The New York state attorney general’s office has subpoenaed dozens of Cuomo administration officials, including top aide, Melissa DeRosa, for its investigation into sexual harassment claims against New York Gov. Andrew Cuomo (D), the Wall Street Journal reported late Friday.
Investigators in New York Attorney General Letitia James’ probe into sexual harassment allegations against Cuomo requested documents earlier this month from DeRosa, among others, people familiar with the matter told WSJ.
Cuomo’s accusers and their lawyers told the paper that investigators for the attorney general have also questioned women accusing the three-term governor of inappropriate behavior about their interactions with DeRosa, who rose to a top staff position in state government in 2017, overseeing the governor’s Executive Chamber and other state agencies.
Ana Liss, a former aide to Cuomo who has accused him of misconduct, told the paper that during an interview with investigators, she was asked about DeRosa’s behavior in the workplace, probing how Cuomo’s secretary interacted with her.
“They were trying to figure out if I was targeted by Melissa,” Liss told WSJ.
She told investigators she didn’t have many interactions with DeRosa, who at the time was Cuomo’s director of communications. Liss previously said she received a call in December which she saw as intimidating from senior adviser Rich Azzopardi asking if she had heard from Cuomo’s first accuser, Lindsey Boylan.
DeRosa had been part of a group of aides who called people to ask questions about Boylan and had also drafted a letter that referenced Boylan’s personnel records.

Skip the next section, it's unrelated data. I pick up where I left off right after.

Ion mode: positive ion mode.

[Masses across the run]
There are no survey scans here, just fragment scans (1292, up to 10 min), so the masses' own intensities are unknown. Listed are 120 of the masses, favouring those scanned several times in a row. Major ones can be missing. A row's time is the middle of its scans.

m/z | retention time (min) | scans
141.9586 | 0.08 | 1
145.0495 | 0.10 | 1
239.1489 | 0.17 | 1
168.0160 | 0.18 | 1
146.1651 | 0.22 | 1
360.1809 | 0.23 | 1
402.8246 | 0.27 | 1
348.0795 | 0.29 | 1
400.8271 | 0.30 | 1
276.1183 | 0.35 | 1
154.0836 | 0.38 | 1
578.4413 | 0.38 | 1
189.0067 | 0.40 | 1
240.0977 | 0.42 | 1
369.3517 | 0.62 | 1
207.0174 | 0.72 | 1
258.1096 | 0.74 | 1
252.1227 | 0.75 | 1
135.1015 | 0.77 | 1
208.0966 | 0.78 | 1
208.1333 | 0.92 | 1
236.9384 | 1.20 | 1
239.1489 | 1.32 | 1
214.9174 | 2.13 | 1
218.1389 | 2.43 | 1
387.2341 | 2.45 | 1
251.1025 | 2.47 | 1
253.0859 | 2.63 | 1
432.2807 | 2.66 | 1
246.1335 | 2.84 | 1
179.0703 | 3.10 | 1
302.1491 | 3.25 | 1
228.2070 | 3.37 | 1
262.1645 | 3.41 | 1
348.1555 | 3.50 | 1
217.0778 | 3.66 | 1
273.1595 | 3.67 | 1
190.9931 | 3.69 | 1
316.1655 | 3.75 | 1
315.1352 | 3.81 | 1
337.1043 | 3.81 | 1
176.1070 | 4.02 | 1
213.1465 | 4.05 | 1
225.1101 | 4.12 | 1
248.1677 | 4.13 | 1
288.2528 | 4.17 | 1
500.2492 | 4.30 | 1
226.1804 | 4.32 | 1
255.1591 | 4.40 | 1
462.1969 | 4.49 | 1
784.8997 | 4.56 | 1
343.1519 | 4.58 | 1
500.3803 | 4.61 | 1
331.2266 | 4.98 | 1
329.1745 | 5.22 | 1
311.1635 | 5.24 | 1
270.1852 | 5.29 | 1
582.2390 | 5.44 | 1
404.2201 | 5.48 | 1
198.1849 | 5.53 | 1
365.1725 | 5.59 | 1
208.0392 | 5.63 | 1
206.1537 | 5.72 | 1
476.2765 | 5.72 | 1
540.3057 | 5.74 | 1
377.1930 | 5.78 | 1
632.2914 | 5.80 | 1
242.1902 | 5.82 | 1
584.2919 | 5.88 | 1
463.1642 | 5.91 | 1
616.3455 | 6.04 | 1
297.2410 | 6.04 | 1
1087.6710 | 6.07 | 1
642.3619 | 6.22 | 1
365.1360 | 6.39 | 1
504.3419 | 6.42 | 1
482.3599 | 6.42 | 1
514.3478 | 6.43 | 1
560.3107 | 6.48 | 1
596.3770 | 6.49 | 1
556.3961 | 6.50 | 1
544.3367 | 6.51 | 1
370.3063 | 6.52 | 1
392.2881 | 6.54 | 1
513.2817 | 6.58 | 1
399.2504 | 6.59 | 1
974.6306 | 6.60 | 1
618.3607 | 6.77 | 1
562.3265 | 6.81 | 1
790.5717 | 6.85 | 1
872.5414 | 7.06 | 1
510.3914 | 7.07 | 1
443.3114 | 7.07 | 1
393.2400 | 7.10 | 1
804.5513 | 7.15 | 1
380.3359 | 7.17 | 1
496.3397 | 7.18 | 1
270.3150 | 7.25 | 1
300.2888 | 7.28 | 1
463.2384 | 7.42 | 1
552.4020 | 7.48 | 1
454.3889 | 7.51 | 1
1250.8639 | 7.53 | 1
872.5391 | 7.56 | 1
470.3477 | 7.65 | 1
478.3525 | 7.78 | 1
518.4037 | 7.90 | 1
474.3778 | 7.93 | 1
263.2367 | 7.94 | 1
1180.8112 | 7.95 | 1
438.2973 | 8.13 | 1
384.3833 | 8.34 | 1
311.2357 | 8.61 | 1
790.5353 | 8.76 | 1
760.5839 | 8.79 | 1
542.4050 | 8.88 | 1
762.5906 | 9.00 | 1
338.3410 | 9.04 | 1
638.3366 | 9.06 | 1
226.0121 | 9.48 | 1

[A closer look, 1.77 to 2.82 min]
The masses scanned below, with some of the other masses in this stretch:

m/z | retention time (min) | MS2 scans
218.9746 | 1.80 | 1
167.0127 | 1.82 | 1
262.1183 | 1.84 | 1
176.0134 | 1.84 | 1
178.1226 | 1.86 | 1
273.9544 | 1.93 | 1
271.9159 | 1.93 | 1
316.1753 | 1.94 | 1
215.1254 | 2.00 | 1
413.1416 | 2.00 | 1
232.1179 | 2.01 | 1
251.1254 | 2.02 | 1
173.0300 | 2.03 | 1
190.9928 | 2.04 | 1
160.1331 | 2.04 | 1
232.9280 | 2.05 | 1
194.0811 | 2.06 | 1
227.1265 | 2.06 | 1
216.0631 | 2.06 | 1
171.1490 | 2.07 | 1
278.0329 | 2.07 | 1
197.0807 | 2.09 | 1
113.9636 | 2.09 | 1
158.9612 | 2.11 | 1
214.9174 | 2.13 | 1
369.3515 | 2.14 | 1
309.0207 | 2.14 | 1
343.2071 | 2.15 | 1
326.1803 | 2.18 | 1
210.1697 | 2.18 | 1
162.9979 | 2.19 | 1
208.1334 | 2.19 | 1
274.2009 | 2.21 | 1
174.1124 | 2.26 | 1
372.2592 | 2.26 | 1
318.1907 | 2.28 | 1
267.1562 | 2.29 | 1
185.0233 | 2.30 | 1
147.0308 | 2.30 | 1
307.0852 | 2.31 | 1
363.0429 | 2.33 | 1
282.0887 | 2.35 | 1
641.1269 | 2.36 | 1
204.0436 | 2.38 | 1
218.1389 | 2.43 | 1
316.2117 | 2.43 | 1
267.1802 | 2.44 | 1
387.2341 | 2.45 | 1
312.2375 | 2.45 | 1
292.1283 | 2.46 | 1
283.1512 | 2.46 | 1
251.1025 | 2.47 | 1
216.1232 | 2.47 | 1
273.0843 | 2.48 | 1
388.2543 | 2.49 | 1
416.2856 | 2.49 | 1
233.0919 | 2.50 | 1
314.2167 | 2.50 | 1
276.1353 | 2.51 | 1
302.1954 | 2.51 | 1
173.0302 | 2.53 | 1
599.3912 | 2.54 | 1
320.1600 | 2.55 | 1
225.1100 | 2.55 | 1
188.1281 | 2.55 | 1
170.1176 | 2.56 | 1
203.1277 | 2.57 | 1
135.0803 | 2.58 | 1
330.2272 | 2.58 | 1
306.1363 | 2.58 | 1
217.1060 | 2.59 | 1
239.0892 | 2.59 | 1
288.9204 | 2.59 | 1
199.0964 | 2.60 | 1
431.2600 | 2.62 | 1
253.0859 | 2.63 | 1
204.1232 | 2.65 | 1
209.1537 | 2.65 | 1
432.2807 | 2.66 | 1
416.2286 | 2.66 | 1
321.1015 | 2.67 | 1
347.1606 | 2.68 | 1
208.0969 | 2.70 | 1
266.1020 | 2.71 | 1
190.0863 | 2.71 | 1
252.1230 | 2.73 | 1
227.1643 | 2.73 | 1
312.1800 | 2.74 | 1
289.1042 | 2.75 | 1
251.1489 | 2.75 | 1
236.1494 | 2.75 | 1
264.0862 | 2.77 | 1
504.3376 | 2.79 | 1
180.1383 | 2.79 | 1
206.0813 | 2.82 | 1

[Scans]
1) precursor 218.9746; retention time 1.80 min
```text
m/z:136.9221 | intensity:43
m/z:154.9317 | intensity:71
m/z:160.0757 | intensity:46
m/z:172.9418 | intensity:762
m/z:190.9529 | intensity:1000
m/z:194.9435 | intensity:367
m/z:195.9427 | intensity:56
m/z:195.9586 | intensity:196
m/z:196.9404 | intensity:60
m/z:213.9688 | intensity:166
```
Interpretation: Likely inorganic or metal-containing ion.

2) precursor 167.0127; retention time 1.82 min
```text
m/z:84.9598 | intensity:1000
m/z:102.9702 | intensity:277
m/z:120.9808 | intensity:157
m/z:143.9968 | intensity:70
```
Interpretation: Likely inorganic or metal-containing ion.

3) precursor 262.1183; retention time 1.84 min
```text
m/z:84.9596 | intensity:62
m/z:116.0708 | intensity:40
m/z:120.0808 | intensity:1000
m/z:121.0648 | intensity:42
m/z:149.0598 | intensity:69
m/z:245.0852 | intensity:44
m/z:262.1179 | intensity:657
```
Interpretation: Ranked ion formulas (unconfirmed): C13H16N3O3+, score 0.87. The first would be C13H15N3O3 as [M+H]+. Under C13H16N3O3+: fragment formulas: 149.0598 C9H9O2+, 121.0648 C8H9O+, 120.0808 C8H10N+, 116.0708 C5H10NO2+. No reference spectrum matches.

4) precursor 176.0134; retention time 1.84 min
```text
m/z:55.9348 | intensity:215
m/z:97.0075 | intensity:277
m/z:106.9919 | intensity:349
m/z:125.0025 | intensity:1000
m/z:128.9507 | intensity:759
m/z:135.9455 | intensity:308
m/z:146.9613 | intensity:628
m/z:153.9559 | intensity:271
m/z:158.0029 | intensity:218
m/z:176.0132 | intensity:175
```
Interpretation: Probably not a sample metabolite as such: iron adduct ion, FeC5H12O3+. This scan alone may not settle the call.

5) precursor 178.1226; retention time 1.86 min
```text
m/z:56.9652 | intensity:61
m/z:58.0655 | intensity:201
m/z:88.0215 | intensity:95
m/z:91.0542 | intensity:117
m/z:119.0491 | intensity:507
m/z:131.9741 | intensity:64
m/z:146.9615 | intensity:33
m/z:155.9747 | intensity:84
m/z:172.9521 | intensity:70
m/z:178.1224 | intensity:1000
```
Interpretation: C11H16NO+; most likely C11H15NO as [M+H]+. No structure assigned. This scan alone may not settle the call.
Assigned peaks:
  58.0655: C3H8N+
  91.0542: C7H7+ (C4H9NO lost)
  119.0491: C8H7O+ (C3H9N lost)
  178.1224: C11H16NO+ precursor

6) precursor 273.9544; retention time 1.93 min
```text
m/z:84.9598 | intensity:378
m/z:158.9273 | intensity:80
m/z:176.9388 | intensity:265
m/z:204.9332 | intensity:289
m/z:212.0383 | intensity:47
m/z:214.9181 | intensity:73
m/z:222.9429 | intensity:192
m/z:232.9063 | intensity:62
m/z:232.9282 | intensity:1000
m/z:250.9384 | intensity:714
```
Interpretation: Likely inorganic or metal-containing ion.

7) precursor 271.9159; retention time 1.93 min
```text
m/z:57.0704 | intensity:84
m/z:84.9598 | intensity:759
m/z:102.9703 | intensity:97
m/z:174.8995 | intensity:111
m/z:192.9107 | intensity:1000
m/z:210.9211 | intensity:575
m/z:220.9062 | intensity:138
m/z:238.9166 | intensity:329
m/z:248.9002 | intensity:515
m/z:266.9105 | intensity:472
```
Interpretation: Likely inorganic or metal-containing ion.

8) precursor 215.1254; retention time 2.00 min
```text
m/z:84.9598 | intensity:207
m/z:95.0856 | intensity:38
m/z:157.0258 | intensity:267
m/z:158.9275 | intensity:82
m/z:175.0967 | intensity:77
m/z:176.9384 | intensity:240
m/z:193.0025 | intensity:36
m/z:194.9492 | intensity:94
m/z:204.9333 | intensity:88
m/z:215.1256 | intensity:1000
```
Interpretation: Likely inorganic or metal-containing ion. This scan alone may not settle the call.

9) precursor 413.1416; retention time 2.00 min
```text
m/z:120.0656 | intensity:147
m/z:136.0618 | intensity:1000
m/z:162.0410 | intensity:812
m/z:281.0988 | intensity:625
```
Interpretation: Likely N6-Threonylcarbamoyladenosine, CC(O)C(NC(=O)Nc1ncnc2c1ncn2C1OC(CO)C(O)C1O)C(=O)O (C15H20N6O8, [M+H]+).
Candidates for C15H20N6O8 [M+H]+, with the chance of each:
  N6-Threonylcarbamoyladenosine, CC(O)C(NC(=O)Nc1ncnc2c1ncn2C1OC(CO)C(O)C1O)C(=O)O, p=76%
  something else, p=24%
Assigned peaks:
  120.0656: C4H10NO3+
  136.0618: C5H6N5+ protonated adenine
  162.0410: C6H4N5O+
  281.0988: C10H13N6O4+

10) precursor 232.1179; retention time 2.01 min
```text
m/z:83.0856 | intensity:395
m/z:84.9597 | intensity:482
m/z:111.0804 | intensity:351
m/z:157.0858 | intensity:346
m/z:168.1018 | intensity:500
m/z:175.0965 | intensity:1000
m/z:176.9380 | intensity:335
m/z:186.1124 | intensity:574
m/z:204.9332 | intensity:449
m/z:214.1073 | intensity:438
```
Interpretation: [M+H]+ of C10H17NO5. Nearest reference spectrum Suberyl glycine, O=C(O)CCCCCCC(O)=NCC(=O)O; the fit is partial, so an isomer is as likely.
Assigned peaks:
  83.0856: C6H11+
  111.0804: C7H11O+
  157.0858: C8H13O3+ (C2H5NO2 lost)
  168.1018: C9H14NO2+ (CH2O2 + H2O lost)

The office of New York Attorney General Letitia James which is managing the investigation hasn’t accused DeRosa who has been a member of Cuomo’s staff since 2013 of any wrongdoing.
Paul Fishman, a lawyer representing the Cuomo administration, issued a statement obtained by WSJ warning against speculation about the request for documents which he said was routine practice.
“No one should be surprised that the AG’s office is issuing requests for documents and interviewing witnesses, including many who work for the governor,” Fishman said. “That happens in every investigation, and it’s wildly premature to speculate what it means. Good, thorough, and fair investigations take time.”
The governor has repeatedly denied that he ever touched anybody inappropriately and has said he is cooperating with inquiries into the claims of sexual harassment and investigations into his administration’s handling of COVID-19 data related to nursing home deaths.
The New York General Assembly committee is separately advancing an impeachment inquiry into Cuomo, that will focus on sexual harassment and nursing home data, but will also investigate reports that Cuomo’s administration provided special access to COVID-19 testing in the early stage of the pandemic.
DeRosa had also taken part in the state’s pandemic response and the administration’s delay in releasing the full nursing homes death toll due to coronavirus.
In a statement responding to questions from WSJ, DeRosa recounted how painful it was to call family members of health care workers who had died.
“The last thing I would do in my day is call family members of healthcare workers who died and tell them I’m sorry for their pain, and then close the door, lay on the floor and cry,” she said. “I am not the one-dimensional person that has been portrayed in the press.”